The leaders of Canada, France, Germany, Italy, Japan, the U.K., the U.S. and the European Union will discuss the pandemic and how to strengthen preparedness and response and improve the global health architecture ata Monday midday session.

Bruce Aylward, senior adviser to the World Health Organization director-general, hopes the G-7 members that haven’t yet done their fair share in the pandemic response — all except Canada and Germany — will promise to up funding for the global response, which would help increase Covid testing and vaccination rates. The Access to Covid-19 Tools (ACT) Accelerator, a partnership of United Nations agencies and other organizations coordinating the global response, still needs$13 billion this year, mostly for buying tests.

“The Global Fund has not been able to take any new [Covid tests] orders since last November or even earlier than that because they simply haven’t gotten the financing,” Aylward told Global Pulse. As a result, testing rates have dropped by 70 to 90 percent in low- and middle-income countries, from what was already a low level, he said.

“This is where the world is saying ‘the most important thing is for us to find these viruses.’ Seriously? You’re not behaving that way,” Aylward said.

First in Pulse: Former officials ask for Global Fund money — Former Senate Majority Leaders Tom Daschle (D-S.D.) and Bill Frist (R-Tenn.), as well as former German health minister Hermann Gröhe, among others, are asking G-7 countries to increase their contribution to the Global Fund by 30 percent in a letter to G-7 leaders shared with Global Pulse.

The organization seeks to fundraise $18 billion for the next three years at a U.S.-hosted event in New York City in late September.

The U.S. has committed $6 billion, which means others must also step up their contributions.

The $18 billion would “save 20 million lives, avert more than 450 million infections or cases of HIV/AIDS, tuberculosis, and malaria, and rebuild vital frontline health services that will help detect and stop the next pandemic,” the former lawmakers write.

GLOBAL PULSE NUMBER

AROUND THE WORLD

MONKEYPOX VACCINES FOR THE UNEXPOSED — Some gay and bisexual men at high risk of contracting monkeypox should get vaccinated, even if they haven’t been exposed to the virus, the U.K. Health Security Agency announced Tuesday.

That’s a significant escalation to stop the virus’ spread, with more people now encouraged to get the vaccine beyond those who believe they’ve been directly exposed.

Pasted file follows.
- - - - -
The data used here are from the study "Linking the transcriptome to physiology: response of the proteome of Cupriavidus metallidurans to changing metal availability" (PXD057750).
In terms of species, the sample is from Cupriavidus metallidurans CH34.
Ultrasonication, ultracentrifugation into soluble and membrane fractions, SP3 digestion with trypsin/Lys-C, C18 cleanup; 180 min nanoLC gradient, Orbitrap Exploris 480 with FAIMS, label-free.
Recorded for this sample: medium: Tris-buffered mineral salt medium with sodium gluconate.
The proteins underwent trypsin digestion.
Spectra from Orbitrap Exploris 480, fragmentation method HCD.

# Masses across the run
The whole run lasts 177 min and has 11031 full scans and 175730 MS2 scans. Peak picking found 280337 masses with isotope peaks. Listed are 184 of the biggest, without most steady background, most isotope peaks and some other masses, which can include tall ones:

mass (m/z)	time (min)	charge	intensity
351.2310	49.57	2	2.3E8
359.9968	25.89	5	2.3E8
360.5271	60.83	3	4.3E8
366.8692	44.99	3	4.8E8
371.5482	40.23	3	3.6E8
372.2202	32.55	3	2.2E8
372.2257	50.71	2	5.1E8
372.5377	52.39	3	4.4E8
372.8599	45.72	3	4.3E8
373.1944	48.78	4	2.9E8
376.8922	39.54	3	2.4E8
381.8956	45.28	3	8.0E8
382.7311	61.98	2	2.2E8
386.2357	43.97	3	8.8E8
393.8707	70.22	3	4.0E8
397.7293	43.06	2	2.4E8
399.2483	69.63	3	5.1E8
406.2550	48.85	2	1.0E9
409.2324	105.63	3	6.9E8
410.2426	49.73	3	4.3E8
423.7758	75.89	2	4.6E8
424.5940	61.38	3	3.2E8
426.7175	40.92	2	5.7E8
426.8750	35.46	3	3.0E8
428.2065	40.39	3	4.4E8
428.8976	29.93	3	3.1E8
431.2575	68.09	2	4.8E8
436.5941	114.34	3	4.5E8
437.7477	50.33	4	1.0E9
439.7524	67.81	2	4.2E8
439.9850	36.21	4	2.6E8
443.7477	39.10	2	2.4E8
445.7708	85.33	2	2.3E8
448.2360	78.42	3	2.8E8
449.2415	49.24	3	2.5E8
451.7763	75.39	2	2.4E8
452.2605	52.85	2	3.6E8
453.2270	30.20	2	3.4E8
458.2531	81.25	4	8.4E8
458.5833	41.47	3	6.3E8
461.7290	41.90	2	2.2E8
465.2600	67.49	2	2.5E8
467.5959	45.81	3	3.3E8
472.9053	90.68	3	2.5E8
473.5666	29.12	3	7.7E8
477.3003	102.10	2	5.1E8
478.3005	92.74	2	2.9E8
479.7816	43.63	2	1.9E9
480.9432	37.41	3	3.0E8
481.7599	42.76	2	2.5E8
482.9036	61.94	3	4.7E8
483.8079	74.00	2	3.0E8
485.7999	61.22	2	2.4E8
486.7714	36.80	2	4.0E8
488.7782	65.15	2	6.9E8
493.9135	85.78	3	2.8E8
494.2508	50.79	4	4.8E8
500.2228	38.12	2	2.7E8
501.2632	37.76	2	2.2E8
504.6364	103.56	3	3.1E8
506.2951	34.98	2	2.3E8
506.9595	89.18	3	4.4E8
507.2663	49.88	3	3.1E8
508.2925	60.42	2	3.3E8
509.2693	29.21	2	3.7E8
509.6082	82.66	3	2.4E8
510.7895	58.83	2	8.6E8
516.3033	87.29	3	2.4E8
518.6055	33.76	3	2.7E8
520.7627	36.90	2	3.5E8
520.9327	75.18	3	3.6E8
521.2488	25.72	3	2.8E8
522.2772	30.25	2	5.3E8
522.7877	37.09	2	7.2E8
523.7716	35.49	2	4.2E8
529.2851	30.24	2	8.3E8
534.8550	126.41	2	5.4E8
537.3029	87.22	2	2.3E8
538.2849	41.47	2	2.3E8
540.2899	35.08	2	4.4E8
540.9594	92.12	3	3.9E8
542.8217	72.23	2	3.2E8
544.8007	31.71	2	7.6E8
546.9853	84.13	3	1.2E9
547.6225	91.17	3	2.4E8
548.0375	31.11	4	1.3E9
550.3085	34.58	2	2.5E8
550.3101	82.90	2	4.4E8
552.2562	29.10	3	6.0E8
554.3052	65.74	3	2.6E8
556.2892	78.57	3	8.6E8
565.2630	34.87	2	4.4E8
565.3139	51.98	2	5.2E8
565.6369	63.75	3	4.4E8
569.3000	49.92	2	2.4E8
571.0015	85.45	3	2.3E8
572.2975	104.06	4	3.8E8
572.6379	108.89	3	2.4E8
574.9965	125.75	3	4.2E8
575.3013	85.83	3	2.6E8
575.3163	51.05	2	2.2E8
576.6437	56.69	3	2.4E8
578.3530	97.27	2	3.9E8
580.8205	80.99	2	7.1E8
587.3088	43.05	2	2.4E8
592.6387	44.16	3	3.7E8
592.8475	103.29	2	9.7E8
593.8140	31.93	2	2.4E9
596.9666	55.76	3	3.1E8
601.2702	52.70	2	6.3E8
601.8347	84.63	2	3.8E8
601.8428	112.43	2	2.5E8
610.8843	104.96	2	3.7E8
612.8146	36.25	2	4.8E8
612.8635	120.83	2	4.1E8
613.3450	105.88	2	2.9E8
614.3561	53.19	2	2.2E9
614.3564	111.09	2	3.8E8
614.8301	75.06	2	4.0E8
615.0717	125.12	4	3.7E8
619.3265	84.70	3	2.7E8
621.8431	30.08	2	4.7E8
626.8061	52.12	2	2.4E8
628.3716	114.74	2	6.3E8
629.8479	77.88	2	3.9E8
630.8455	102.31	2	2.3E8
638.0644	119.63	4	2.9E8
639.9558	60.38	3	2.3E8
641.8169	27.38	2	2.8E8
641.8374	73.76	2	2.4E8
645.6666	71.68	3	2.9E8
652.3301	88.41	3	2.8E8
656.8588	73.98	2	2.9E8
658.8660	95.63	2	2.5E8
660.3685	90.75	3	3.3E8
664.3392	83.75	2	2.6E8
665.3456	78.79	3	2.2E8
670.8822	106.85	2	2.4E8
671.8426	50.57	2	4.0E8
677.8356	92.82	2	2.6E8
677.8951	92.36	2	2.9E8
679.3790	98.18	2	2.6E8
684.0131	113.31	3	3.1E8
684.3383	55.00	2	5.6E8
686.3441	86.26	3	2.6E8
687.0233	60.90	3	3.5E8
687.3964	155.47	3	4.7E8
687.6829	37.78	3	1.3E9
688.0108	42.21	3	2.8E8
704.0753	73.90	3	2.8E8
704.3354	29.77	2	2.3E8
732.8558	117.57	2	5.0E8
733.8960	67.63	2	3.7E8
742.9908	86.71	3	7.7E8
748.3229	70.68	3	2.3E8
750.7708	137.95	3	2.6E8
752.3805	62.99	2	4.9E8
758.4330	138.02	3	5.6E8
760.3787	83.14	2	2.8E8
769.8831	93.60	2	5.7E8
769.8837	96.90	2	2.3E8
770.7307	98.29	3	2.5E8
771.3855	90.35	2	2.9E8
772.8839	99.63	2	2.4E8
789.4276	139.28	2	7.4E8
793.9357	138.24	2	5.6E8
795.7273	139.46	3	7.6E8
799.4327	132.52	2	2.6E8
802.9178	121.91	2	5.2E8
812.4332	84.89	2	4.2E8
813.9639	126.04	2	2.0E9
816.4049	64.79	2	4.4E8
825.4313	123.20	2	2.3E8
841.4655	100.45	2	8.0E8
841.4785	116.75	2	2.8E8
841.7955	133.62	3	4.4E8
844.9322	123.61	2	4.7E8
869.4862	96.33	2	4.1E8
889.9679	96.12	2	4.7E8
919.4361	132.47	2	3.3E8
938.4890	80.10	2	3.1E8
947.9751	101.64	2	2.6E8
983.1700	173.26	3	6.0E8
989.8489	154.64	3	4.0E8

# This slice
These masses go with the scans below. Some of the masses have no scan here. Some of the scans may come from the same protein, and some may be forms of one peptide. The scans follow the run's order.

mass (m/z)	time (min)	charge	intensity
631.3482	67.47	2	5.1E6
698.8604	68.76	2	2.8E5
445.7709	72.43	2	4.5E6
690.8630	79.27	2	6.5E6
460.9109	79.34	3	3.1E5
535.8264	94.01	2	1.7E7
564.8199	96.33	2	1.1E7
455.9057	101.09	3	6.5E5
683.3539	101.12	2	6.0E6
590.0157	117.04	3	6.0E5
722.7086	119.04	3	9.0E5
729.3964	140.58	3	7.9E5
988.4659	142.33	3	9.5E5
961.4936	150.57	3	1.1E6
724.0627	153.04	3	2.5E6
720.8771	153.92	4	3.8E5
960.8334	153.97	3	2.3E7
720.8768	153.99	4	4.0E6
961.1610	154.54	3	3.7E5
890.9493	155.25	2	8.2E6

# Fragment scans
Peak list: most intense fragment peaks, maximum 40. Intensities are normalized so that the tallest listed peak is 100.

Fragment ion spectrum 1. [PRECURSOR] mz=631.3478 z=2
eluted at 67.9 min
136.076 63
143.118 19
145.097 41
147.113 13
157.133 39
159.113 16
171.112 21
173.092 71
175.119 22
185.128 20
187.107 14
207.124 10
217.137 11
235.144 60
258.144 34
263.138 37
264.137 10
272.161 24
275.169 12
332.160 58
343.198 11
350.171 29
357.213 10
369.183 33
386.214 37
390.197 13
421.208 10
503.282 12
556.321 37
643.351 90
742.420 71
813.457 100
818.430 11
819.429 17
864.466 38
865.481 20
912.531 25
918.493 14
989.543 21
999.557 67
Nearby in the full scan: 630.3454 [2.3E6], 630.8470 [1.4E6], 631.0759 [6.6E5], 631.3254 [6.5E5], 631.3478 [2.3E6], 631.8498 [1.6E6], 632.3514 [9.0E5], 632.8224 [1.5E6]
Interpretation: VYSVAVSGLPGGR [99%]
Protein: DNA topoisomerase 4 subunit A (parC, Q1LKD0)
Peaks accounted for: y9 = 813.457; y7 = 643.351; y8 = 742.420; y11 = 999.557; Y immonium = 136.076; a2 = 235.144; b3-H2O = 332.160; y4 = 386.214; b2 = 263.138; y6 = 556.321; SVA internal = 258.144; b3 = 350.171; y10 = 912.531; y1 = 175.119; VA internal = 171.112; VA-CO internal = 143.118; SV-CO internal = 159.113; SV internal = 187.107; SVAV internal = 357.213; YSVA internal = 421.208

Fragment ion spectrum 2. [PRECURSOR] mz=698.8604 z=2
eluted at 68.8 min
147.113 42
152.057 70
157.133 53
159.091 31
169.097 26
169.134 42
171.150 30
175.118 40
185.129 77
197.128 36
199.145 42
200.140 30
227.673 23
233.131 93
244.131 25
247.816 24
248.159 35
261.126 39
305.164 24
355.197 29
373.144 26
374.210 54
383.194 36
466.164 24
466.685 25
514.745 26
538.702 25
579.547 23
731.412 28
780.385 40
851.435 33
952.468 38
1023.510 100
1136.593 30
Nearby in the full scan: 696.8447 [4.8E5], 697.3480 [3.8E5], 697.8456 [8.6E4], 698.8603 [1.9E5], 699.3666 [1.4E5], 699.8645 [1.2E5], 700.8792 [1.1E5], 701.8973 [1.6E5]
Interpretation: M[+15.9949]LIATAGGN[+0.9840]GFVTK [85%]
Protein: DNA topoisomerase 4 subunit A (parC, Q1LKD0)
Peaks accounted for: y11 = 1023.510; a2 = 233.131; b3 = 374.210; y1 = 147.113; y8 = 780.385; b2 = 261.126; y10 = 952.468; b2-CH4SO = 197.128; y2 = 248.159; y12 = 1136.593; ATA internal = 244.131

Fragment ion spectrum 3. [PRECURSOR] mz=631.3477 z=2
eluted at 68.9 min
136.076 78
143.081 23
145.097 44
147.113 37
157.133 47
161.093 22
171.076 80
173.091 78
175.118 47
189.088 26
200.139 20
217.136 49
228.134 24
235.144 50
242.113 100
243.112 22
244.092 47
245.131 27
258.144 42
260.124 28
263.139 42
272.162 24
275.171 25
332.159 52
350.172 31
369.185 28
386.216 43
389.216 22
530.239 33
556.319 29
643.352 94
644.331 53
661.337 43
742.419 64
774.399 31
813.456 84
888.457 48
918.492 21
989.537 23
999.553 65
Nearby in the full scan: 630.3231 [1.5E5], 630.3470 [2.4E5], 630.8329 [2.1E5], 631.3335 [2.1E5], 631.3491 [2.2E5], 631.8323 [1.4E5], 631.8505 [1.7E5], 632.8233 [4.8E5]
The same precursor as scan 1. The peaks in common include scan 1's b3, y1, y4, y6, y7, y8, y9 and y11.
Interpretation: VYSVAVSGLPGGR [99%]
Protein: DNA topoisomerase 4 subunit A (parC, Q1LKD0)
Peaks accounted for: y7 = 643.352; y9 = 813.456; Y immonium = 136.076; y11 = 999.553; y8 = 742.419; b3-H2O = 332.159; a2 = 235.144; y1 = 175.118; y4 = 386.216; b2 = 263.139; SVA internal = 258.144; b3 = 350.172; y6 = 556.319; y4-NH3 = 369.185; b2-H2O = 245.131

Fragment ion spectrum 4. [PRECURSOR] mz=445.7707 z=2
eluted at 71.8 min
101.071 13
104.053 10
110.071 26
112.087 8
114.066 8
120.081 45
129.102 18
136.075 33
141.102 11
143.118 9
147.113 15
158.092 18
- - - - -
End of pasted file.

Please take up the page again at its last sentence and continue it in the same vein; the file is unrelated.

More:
Its risks are similar to those of HIV, including men with a recent history of multiple partners or a recent bacterial sexually transmitted disease.

POLIO DETECTED IN LONDON SEWAGE— Vaccine-derived poliovirus was detected in London sewage samples collected between February and May, POLITICO’s Sarah-Taïssir Bencharif reports — leading health officials to declare a “national incident.”

The detection of related samples taken from North and East London, announced Wednesday by the U.K. Health Security Agency, kicked off an investigation into the possibility of spread between humans.

No cases of paralysis have been reported, and officials said the risk to the public is low, especially for those fully vaccinated against polio. Still, officials advise catching up on polio vaccination if needed.

U.S. ROLLS OUT COVID VACCINE DONATIONS FOR KIDS— The U.S has begun shipping pediatric Covid-19 vaccine doses around the world, encouraging countries to expand vaccination efforts to children.

With the COVAX vaccine facility, USAID recently delivered more than 300,000 doses to Mongolia and over 2 million to Nepal, the agency said. It comes after the U.S. pledged to expand the types of vaccine doses it donates to include booster and pediatric shots.

PICTURE OF THE WEEK

WHAT WE'RE CLICKING

Health Policy Watch: The fuss over who should declare public health emergencies in Africa.

Financial Times: We need vaccines and investment to tip the scales against malaria, writes Kenya’s President Uhuru Kenyatta.

The Guardian: ‘Women are treated like walking incubators’: Malta’s fight for abortion.